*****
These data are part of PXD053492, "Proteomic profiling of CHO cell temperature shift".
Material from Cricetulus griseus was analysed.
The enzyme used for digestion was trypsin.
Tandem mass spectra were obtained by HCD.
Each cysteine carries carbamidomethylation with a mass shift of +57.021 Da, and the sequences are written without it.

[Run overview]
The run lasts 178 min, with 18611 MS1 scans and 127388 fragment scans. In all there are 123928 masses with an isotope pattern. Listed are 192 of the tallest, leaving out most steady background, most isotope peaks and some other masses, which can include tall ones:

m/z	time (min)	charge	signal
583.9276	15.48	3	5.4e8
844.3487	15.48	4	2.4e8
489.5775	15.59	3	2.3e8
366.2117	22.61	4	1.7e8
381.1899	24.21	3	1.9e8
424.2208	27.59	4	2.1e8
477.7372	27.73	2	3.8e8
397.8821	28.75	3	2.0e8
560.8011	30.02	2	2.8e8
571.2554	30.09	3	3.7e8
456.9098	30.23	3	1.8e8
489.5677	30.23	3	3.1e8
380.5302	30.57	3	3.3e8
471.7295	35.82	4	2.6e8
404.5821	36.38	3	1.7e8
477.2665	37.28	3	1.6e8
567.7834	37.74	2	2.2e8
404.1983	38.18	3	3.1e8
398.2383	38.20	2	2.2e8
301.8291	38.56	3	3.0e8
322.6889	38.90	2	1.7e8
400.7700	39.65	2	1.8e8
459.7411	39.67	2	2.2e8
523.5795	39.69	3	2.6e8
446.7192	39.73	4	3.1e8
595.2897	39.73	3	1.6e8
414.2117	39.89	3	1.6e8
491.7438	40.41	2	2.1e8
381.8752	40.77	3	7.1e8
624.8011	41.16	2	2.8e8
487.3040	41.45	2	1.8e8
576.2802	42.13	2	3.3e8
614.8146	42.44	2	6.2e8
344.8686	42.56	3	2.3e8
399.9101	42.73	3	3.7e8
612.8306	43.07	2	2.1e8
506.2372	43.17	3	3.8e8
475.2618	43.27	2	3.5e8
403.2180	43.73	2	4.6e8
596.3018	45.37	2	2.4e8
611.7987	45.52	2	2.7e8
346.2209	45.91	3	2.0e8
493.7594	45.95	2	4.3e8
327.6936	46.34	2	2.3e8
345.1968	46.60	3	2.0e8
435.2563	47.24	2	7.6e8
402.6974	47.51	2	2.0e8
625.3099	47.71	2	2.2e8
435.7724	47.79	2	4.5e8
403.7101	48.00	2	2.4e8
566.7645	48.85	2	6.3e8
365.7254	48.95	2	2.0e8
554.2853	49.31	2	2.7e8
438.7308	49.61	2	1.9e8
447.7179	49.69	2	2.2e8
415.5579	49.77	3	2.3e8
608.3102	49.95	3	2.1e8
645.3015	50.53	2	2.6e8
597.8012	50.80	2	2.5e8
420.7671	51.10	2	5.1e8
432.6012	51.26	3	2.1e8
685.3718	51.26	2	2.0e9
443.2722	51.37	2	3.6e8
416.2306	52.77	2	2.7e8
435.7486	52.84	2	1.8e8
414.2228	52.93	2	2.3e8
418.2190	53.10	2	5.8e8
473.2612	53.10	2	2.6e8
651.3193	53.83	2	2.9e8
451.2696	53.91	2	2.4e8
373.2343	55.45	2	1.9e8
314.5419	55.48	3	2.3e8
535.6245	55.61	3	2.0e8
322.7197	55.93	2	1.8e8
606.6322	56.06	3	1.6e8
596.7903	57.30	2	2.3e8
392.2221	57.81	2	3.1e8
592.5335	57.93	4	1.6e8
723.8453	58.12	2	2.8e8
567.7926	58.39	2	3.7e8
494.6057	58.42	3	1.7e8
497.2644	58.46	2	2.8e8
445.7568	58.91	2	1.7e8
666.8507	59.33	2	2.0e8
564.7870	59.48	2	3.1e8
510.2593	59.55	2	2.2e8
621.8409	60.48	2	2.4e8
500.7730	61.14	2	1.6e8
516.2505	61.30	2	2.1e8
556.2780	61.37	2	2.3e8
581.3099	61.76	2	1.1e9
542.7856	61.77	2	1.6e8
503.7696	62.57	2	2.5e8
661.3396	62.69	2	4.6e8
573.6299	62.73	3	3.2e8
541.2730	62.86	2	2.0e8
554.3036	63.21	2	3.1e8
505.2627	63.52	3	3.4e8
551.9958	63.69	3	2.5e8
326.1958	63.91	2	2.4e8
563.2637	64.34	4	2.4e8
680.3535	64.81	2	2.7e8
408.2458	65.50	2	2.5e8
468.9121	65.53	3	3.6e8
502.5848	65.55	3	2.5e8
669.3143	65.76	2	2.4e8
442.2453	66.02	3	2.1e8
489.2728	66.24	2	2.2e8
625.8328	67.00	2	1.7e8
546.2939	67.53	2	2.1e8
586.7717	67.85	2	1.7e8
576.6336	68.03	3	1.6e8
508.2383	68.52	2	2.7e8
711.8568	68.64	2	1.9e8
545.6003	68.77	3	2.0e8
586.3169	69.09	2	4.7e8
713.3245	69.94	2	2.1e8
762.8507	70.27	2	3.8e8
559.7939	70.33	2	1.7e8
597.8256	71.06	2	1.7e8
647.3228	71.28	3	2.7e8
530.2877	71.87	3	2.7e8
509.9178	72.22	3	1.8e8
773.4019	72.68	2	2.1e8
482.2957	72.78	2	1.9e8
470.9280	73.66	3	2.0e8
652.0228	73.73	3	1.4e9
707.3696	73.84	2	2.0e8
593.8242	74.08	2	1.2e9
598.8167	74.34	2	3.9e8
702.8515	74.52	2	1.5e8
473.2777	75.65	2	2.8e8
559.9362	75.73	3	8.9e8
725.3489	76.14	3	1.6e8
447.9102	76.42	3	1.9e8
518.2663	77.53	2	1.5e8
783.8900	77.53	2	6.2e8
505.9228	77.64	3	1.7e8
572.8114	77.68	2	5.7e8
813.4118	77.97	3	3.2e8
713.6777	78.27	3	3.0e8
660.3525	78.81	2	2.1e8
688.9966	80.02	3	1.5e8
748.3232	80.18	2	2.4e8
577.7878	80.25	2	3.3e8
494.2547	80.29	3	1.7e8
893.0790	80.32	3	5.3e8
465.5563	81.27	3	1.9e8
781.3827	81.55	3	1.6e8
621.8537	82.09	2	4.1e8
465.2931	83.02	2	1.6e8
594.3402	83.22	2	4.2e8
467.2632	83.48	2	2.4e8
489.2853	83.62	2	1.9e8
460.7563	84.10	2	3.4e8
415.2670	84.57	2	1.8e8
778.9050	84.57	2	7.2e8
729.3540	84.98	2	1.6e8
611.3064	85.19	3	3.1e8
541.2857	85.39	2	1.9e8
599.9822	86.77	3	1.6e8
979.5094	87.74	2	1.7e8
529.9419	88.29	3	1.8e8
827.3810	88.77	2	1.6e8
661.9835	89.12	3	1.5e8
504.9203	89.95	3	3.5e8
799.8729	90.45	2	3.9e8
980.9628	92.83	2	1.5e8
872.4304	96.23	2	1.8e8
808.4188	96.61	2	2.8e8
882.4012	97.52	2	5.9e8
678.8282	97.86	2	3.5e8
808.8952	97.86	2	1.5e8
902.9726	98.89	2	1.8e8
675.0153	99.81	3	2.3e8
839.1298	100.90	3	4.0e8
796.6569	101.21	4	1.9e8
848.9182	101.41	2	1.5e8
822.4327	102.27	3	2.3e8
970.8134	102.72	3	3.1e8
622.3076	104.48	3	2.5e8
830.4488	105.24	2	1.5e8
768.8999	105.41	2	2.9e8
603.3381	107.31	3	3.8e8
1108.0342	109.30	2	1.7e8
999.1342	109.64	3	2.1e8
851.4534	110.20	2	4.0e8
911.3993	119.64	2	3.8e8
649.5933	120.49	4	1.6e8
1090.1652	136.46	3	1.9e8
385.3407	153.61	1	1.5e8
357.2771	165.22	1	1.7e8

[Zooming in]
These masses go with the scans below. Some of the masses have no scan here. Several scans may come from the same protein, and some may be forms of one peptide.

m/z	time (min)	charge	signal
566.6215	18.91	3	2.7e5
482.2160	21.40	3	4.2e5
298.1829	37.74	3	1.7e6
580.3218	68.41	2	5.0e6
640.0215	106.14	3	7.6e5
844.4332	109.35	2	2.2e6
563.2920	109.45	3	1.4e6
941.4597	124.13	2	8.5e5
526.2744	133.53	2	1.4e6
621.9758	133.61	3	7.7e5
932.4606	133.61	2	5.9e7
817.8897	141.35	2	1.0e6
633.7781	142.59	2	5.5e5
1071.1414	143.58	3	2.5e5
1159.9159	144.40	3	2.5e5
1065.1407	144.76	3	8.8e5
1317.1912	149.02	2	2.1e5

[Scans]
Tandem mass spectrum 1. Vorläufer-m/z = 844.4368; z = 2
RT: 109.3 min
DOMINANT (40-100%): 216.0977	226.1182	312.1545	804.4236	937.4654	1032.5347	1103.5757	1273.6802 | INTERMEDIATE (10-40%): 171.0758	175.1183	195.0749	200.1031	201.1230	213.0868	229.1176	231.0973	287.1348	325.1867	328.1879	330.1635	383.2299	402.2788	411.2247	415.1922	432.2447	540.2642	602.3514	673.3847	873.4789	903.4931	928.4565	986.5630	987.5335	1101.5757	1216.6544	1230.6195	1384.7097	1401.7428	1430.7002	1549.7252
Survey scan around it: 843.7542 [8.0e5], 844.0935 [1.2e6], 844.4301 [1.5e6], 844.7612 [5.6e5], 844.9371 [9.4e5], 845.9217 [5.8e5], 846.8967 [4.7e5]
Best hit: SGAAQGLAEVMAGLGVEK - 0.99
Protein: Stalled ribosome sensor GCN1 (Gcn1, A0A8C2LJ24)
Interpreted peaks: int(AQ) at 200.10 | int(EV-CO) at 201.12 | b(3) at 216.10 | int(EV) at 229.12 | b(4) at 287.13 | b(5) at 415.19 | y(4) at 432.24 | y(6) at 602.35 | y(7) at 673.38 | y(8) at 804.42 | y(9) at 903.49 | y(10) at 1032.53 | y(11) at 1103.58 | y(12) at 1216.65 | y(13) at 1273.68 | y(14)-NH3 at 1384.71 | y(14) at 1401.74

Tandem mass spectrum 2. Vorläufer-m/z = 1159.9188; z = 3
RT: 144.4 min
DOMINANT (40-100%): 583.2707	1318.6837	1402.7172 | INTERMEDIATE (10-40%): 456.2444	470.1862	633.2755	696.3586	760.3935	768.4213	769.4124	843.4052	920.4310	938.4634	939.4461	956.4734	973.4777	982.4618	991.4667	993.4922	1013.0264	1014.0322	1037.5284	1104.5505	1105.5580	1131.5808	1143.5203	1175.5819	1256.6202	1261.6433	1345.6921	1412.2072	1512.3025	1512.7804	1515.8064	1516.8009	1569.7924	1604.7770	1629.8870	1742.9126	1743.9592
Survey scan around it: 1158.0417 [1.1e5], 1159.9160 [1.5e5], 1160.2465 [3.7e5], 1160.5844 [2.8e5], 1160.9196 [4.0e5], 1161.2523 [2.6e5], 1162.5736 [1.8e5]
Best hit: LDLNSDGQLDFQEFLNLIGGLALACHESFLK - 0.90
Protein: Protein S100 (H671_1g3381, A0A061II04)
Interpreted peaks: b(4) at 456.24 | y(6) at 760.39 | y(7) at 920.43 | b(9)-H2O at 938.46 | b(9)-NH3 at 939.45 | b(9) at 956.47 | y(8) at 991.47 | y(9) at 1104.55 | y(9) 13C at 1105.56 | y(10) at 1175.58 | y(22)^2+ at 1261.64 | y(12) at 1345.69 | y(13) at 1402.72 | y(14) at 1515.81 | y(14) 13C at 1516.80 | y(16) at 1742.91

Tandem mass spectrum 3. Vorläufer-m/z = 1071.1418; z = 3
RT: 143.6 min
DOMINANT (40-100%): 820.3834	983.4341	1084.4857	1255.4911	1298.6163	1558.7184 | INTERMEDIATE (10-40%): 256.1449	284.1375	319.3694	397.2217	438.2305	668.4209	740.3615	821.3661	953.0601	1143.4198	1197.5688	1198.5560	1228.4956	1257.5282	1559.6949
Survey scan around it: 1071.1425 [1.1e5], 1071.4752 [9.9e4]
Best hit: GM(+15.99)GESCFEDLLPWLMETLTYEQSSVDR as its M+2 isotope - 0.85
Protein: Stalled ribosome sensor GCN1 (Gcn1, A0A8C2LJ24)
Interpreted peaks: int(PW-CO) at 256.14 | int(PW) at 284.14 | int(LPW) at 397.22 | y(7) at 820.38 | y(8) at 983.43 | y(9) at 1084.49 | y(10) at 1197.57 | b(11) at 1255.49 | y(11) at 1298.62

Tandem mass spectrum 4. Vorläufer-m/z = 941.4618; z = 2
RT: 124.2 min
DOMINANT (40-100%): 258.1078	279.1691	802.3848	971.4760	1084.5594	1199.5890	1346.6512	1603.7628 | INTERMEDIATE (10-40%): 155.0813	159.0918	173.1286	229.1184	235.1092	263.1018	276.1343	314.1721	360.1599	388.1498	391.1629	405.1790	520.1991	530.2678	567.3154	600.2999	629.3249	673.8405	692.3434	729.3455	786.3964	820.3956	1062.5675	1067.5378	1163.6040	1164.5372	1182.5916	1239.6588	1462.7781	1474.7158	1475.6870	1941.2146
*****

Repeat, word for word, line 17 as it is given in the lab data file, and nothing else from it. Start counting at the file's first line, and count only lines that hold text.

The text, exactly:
560.8011	30.02	2	2.8e8